When the North Star Foods poultry plant burned down in April, the fire did more than damage livelihoods. It also damaged a community.
The company's decision not to rebuild has left 250 workers unsure about their future. Many of the workers are Mexican immigrants who had worked there for years. Some had legal documents, but others worked with fake Social Security cards bought on the black market.
Since the fire, what once was a relatively tight knit Mexican community in St. Charles has started to fall apart. Some of the single men from the plant have left town to look for work in other cities. People aren't even sure where they've gone.
Many of the women aren't as mobile.
"We had hoped that they were going to rebuild," said Evangelina Rojas Gasca, 31. "That's why we've waited."
As she nervously crumpled a napkin, Rojas explained her family's ordeal.
Rojas worked at the plant for six years. As in many immigrant families, her husband came to the United States first, and she followed a few years later. At the time of the fire, they earned a combined $19 dollars an hour. Life was good for the couple and their three young boys.
"We didn't worry about anything. We were happy," Rojas said in the living room of her trailer home. "We lived a normal life. We paid our bills. We gave our kids what they wanted because we had a way to do so. Now, we're struggling a lot."
In the best of times, female immigrants have a harder time finding work than their husbands, researchers at the Pew Hispanic Center say. Many don't drive and have to tend to children. Others don't have the physical ability to work manual labor jobs.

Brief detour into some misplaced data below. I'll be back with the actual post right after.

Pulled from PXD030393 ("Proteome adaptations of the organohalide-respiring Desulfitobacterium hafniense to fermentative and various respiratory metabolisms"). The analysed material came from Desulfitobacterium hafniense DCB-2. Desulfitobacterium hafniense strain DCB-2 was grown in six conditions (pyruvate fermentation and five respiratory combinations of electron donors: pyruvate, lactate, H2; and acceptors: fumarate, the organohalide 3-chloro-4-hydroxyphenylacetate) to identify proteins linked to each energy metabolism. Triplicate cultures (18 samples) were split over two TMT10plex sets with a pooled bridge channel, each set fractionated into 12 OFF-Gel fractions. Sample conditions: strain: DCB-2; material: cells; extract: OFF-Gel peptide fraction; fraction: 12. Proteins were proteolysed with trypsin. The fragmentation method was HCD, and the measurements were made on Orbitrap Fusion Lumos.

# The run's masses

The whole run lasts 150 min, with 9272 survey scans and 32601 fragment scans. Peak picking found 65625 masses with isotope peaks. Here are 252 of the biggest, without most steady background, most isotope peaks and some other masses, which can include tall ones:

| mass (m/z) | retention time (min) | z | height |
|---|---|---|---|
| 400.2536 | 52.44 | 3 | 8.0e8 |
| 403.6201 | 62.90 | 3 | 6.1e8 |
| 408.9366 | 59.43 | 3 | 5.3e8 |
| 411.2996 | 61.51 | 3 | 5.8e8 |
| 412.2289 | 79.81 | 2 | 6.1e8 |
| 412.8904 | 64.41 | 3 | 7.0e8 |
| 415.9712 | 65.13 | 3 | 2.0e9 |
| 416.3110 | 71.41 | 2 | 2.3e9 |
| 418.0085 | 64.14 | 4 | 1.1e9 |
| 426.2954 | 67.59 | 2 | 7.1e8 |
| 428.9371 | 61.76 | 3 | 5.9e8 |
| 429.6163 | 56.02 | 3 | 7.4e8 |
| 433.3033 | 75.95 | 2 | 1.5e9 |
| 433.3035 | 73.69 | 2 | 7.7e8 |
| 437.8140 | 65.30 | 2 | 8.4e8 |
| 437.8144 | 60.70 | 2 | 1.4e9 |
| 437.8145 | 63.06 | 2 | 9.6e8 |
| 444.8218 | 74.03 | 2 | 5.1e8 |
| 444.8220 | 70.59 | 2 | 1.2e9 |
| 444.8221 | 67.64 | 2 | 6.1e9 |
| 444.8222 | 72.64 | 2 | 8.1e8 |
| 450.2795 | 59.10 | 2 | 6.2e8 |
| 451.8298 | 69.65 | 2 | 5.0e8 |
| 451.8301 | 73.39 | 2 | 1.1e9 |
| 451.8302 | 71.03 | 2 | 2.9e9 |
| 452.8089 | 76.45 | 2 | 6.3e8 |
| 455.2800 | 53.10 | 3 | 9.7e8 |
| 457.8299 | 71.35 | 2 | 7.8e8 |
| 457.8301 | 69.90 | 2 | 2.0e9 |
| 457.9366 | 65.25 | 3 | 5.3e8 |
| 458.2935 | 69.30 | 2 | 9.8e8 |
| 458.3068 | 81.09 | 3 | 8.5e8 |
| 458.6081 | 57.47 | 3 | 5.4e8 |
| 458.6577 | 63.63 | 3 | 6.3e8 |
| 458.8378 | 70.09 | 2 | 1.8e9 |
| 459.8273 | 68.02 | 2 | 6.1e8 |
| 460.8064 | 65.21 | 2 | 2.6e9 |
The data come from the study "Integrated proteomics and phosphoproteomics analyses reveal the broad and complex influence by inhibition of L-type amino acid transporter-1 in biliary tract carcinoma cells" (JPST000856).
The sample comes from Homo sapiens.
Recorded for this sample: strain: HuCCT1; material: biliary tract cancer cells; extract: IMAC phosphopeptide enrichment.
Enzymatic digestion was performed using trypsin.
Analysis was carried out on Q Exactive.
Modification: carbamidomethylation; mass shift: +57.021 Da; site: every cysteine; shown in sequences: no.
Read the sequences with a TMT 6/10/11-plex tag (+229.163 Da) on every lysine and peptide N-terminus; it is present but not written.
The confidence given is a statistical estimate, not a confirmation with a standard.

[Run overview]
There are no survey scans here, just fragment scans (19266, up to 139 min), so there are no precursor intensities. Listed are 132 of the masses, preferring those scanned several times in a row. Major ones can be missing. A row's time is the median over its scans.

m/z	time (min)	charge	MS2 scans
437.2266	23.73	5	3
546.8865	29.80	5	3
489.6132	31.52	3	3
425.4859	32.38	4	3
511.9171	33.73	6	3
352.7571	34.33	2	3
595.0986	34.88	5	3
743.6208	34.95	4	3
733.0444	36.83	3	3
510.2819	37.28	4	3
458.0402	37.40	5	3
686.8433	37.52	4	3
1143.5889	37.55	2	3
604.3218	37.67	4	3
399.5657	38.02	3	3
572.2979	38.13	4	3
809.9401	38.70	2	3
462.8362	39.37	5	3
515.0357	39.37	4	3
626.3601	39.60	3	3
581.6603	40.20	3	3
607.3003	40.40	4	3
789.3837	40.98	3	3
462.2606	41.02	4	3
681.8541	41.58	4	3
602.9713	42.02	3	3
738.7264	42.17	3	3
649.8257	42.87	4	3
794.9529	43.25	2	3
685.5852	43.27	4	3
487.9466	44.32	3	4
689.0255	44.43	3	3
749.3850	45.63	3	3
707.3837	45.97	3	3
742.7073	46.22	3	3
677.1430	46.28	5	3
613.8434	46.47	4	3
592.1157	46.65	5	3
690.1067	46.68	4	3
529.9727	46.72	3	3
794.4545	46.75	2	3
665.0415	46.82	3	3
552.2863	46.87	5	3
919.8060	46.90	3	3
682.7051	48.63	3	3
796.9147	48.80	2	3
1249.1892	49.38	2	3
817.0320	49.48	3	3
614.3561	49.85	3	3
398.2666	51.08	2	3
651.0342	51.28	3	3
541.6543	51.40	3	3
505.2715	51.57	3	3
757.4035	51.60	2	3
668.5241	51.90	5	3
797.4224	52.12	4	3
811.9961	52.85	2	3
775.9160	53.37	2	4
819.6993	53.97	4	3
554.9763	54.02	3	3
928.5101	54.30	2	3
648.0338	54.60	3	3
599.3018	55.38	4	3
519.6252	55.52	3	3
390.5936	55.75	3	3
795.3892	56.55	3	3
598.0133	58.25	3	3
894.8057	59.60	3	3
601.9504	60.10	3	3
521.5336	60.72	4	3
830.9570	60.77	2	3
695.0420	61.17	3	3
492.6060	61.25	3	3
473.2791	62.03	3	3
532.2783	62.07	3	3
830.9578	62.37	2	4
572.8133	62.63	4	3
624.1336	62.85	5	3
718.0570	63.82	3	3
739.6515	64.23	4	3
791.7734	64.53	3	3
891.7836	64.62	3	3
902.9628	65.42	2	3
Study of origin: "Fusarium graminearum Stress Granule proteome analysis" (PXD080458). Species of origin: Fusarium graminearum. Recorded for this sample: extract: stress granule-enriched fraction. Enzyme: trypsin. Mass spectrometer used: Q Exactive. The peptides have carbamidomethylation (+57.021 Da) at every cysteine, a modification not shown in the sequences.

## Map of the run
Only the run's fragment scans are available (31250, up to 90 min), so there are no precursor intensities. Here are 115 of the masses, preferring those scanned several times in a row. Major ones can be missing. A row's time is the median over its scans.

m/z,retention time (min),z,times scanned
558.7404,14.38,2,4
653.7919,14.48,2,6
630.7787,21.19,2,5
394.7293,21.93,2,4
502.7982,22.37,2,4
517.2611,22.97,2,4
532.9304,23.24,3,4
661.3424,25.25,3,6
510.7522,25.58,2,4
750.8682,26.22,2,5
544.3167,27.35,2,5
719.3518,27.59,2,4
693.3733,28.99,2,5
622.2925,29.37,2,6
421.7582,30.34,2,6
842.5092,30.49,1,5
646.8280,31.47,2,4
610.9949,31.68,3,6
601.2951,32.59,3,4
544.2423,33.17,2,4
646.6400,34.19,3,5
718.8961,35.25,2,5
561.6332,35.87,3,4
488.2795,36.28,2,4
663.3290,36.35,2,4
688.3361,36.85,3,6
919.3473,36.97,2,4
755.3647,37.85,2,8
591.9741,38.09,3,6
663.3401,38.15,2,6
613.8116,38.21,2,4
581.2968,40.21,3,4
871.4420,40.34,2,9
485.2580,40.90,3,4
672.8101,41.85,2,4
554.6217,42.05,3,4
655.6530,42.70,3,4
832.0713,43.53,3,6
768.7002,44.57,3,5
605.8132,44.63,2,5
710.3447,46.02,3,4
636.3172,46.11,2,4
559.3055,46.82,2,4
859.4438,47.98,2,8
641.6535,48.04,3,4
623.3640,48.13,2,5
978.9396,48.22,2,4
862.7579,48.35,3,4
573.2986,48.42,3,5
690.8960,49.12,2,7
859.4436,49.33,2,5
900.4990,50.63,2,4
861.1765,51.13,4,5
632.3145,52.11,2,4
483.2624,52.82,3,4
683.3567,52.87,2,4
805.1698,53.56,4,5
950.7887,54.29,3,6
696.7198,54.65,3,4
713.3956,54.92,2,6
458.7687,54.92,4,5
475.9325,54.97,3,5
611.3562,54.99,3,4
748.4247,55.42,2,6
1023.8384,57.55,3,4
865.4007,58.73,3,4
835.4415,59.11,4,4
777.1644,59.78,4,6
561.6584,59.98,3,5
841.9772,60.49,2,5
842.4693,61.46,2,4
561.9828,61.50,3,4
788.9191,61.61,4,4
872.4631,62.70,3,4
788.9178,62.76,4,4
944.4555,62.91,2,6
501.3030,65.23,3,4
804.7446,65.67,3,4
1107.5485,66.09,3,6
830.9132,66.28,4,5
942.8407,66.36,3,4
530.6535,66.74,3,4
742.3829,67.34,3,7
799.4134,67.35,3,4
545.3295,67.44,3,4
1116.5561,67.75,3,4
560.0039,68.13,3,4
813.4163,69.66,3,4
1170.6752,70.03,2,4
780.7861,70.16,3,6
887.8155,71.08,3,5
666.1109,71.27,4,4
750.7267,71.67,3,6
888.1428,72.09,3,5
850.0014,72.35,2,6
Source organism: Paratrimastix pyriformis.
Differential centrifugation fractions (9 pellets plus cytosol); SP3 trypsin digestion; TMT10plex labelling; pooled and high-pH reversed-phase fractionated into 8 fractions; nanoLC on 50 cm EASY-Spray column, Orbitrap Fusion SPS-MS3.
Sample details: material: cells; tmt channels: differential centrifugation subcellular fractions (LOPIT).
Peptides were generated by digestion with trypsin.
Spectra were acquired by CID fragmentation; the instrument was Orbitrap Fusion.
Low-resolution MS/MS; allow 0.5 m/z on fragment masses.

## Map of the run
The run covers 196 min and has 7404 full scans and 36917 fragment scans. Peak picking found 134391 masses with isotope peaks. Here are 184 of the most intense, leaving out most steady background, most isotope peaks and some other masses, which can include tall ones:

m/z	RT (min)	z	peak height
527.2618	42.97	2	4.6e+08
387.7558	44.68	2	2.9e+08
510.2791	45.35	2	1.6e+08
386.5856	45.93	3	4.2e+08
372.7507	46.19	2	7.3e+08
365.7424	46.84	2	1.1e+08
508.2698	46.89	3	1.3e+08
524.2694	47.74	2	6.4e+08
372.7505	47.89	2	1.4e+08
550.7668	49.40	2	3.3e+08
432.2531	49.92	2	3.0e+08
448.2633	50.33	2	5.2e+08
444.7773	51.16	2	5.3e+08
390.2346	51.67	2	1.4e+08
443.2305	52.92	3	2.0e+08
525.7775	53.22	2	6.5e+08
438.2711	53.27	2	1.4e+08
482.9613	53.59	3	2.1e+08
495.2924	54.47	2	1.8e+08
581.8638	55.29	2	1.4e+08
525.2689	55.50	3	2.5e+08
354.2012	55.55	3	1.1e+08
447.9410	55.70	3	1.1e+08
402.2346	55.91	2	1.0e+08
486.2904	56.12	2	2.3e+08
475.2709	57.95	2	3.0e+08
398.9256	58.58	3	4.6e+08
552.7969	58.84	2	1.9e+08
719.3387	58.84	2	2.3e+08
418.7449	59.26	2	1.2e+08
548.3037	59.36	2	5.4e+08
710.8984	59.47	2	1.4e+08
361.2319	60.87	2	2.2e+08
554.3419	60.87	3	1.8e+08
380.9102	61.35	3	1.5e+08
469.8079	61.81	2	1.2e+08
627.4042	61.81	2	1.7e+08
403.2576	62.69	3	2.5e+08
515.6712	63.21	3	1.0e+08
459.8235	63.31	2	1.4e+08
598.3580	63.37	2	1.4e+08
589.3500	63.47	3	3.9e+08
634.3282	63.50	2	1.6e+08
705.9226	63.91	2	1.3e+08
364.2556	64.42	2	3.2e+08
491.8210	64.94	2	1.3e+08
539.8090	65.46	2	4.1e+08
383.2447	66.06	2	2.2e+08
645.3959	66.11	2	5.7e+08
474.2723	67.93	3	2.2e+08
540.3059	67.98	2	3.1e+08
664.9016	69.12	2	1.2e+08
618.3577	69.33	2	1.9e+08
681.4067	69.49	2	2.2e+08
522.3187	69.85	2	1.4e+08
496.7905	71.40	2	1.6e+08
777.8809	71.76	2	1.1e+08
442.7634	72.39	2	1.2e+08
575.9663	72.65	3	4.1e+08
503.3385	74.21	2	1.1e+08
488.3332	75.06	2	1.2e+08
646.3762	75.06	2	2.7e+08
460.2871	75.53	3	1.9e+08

For Rojas and the other Mexican women in St. Charles, it's been nearly impossible to find work since the fire. Some found work at another nearby poultry plant, but it closed down recently too. And now they feel like they're stuck in St. Charles.
The Southeast Minnesota Rural Education and Resource Center in St. Charles has been helping the families with food and rent assistance since April, administrator Francis Passe said. Food and clothing donations have poured in from all over the region, and since the fire, the food bank has served nearly twice as many families as normal.
"The whole situation, it's tough," Passe said.
Because many of the women are undocumented, they don't qualify for a lot of help from state or local agencies. Many are simply unwilling to accept what little help they can receive from non-profits, Passe said.
"We're handing out energy applications, trying to encourage them to fill out energy applications and they're sort of reluctant to do that and to ask for help," she said. "They don't like to ask for help and are actually afraid to ask for fear that it will incriminate them."
The loss of the North Star plant in the town will cost about $450,000 a year in lost electrical, sewer and property taxes. Mayor Bill Spitzer says a new industrial park could attract new businesses.
"We've had some unfortunate events that have happened in the last couple years," Spitzer said. "We had the flood in '07 and the fire in '09, but those are just little cogs in the wheel. And we're going to continue to strive for the future and make St. Charles a great place to live once again."
But Spitzer said officials can't do much to help the unemployed women find jobs in the short run.
For now, Rojas and the other Mexican women bear the dual burden of being unemployed and undocumented.
Despite their uncertain futures, the women are determined to help each other through tough times. Some families have moved in together to save on rent. Others help provide transportation around the region. Sometimes, they just talk to each other.
"All the women, we support each other. We're all friends," Rojas said. "We're like family. We're stuck and we're trying to figure it out."
Rojas' husband recently found work in Lewiston, milking cows for a local farmer. If she doesn't find work soon, they may move to Oregon, where one of her brothers lives.
But Rojas vows that no matter how hard things get, they won't move back to Mexico because, she said, being poor in the United States is never as bad as being poor there.